Gaslighters must be villains, setting out to destroy the lives of unwitting victims. Right?

Not necessarily. If you’re looking for scary predators lurking in the night, ready to jump out and gaslight you, you’ll miss the real danger. Many writings on gaslighting portray gaslighters as vicious and intentionally manipulative, but this isn’t always the case. People who gaslight aren’t always monsters, rather, they are friends, romantic partners, parents, and siblings. They are people with whom we laugh and fall in love, and their identity is more complex than “part-time gaslighter.” This is important to realize because when we vilify gaslighters, we tend to overlook the gaslighting behavior of those close to us and make excuses for it because we don’t want to see those we love as bad. As the old saying goes, “love blinds.” Also, when we believe that gaslighting reflects a sort of inherent badness within the individual, we miss the broader context of gaslighting and the ways societal norms and history encourage and perpetuate this phenomenon.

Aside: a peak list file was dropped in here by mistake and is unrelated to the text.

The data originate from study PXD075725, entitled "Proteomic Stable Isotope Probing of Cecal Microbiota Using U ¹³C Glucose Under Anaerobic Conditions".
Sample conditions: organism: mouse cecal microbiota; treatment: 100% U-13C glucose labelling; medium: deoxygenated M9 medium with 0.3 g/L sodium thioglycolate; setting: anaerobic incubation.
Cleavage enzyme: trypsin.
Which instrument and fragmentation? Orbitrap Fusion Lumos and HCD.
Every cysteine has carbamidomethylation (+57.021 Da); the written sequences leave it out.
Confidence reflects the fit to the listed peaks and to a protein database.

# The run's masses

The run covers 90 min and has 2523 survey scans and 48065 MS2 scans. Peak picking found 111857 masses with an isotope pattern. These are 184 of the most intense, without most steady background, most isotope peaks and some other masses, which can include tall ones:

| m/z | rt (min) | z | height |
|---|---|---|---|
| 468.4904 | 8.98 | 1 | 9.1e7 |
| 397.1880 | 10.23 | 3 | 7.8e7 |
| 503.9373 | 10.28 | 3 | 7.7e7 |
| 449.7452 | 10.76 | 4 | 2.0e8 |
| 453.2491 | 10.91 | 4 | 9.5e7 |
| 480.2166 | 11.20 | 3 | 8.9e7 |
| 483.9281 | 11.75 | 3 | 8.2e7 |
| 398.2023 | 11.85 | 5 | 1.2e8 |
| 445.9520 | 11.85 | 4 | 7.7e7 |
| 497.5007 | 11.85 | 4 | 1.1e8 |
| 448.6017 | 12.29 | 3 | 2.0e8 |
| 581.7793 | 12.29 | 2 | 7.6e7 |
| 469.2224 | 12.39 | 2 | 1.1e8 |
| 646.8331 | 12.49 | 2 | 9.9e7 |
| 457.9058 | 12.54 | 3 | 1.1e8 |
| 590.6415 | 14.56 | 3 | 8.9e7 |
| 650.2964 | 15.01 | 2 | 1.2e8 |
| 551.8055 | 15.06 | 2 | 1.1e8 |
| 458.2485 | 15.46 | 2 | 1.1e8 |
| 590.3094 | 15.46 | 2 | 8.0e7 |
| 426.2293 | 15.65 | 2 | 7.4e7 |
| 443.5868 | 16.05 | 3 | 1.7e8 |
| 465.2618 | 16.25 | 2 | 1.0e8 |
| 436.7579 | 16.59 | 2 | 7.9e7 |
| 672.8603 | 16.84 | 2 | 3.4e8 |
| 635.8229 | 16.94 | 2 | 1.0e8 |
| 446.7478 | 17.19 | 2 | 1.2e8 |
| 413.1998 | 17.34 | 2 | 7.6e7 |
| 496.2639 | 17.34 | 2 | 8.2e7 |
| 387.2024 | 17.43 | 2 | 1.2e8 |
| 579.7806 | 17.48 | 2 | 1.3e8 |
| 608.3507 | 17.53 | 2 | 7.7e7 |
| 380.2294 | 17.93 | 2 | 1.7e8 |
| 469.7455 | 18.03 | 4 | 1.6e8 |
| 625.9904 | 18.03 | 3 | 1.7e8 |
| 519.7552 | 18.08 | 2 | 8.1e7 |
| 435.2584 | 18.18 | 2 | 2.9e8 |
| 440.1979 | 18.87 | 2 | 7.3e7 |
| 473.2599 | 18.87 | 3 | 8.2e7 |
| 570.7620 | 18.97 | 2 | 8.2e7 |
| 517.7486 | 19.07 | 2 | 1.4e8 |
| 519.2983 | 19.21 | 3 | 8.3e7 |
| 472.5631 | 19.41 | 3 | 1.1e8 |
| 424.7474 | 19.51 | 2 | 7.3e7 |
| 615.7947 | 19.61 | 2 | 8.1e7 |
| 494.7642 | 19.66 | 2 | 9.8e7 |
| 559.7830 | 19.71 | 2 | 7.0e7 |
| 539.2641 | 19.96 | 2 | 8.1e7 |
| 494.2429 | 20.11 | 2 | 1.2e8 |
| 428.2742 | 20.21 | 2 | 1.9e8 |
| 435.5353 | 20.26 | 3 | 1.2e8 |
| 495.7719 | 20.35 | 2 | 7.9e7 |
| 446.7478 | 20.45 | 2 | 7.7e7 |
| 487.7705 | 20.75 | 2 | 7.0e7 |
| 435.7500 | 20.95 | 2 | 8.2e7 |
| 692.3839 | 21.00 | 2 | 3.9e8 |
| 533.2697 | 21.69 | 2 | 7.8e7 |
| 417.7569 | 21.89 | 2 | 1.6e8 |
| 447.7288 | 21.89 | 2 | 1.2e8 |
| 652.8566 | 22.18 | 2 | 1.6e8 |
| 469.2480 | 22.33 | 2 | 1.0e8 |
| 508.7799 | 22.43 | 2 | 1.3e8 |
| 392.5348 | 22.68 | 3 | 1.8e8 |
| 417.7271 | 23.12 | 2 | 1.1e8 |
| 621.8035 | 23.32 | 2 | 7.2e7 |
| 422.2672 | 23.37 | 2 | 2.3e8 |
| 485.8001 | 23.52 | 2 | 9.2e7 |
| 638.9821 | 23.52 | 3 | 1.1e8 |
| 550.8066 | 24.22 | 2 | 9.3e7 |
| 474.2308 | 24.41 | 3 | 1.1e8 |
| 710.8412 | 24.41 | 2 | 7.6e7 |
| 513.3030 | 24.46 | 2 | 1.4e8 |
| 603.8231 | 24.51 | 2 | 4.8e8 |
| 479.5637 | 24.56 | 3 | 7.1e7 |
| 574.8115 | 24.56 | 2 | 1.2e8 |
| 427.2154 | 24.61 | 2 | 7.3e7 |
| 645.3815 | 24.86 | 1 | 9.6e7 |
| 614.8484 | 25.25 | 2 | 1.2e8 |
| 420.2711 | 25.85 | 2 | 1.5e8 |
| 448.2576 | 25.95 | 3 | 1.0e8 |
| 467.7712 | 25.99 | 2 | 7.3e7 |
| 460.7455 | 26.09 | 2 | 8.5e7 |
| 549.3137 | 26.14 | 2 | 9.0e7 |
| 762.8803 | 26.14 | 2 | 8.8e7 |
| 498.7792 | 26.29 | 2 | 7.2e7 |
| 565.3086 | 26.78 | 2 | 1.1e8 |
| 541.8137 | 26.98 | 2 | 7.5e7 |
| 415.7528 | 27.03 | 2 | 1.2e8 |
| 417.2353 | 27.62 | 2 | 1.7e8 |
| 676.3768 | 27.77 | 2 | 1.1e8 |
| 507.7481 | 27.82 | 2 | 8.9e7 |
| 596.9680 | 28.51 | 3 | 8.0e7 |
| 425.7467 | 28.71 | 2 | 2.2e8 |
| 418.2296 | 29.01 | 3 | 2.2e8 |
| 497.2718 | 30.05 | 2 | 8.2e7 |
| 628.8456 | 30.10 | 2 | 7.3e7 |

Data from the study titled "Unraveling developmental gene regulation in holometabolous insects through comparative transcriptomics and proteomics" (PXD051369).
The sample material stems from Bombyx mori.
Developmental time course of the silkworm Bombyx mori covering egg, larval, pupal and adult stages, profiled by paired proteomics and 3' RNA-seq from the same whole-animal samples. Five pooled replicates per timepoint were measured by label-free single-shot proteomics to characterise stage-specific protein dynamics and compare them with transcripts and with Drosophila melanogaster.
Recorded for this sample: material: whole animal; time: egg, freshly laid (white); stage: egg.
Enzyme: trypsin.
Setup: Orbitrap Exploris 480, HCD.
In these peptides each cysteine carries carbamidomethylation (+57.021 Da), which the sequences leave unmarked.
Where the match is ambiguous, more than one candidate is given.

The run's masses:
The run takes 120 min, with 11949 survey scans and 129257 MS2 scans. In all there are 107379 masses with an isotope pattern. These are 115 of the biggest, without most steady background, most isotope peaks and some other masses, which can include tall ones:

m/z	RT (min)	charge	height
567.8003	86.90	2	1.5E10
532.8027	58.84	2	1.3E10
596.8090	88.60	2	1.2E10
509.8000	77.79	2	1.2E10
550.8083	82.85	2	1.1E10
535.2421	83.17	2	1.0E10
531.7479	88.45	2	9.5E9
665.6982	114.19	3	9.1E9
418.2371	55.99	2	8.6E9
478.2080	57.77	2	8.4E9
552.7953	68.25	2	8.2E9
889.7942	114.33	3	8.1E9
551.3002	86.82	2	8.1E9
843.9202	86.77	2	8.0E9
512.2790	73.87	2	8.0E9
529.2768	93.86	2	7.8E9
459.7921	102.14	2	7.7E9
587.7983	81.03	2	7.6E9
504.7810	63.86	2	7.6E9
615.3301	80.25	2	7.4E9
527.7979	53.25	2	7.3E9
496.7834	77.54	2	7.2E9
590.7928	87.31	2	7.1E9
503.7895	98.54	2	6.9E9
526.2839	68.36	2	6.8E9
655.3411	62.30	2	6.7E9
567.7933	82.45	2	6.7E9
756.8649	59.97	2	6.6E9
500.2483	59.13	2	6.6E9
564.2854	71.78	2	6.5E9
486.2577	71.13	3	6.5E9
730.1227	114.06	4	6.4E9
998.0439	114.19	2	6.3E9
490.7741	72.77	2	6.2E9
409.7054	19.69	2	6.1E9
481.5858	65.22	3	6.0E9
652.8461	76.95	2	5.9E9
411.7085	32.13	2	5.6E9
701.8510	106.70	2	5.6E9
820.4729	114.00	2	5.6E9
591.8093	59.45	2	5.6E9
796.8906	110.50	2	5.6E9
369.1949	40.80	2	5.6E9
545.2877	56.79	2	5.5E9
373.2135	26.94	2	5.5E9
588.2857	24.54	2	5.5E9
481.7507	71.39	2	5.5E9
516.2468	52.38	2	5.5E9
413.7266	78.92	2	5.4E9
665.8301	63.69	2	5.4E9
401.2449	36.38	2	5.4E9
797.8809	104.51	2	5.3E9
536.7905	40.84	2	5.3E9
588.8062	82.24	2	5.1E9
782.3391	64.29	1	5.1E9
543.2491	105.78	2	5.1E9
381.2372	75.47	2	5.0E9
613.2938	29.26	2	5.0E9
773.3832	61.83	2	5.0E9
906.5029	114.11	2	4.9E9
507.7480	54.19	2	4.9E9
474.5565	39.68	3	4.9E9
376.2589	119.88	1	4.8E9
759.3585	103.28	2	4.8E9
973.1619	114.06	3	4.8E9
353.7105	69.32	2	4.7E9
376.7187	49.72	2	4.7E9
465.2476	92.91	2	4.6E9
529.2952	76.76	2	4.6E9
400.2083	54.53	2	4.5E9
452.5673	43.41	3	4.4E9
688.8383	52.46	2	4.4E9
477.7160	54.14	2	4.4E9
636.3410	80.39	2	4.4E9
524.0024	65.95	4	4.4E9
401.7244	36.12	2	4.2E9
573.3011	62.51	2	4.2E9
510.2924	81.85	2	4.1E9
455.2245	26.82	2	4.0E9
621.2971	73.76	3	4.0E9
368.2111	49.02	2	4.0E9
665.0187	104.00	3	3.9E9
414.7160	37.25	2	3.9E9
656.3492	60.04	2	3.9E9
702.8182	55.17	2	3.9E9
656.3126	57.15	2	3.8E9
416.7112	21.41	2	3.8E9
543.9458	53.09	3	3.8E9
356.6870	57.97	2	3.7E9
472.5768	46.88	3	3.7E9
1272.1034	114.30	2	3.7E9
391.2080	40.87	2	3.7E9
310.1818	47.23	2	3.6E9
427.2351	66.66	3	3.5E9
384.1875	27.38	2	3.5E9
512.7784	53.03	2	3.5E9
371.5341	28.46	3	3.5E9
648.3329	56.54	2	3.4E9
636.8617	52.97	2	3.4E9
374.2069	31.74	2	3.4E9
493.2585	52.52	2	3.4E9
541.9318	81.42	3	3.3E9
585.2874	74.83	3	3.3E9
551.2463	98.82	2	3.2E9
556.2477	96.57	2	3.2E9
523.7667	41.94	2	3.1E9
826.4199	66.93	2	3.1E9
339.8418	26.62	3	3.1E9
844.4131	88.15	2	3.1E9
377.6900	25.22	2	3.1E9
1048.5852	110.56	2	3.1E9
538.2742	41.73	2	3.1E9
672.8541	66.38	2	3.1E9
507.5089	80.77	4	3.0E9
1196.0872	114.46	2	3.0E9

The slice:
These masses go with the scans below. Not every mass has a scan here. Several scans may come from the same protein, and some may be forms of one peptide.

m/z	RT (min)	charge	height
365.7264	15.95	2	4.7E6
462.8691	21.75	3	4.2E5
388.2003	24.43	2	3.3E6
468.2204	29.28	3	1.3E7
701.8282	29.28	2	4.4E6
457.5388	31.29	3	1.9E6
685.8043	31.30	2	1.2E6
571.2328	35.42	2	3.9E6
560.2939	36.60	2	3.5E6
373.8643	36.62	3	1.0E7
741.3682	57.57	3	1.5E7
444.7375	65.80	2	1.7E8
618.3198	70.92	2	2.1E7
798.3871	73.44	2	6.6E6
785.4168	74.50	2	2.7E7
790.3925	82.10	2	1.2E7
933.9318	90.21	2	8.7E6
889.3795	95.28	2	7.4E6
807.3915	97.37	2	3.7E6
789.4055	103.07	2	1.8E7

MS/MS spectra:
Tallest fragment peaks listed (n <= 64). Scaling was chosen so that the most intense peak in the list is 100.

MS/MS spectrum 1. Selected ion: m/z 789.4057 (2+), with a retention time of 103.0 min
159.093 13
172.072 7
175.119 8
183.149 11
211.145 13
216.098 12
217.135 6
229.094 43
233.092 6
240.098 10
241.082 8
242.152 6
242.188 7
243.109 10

So if gaslighters aren’t gaslighting because they’re bad people, what underlies the behavior and why are they doing it? Here are the three main underlying destructive beliefs that can lead to gaslighting. Note that these beliefs are often not consciously held, but are deeply ingrained and subtly communicated through patriarchal values, the media, our legal system, politics, etc.

Destructive Belief 1: Overwriting another person’s reality is okay. Gaslighting occurs because the gaslighter, at some level, consciously or unconsciously, believes that it is both possible and acceptable to overwrite your experiences and replace them with his or her own. This seems outrageous to say, but the fact is that the erasure of certain people’s lived experiences is not new. We have a long history of erasing the histories and realities of a whole lot of people, including but not at all limited to…

We see erasure happening through cultural appropriationwhitewashing, media and movies, the enforcement of harmful stereotypes, and many other ways.  The overwriting of experience is so common that it’s hard to recognize most of the time! But given its pervasiveness, it’s not unreasonable for people in positions of power and/or privilege to have an unconscious (or conscious!) belief that it is both possible and okay to overwrite the realities of others. After all, history has shown that it is indeed possible, and common. In fact, it’s a really effective way to reinforce one’s own power and privilege by making sure only their perspectives and realities exist.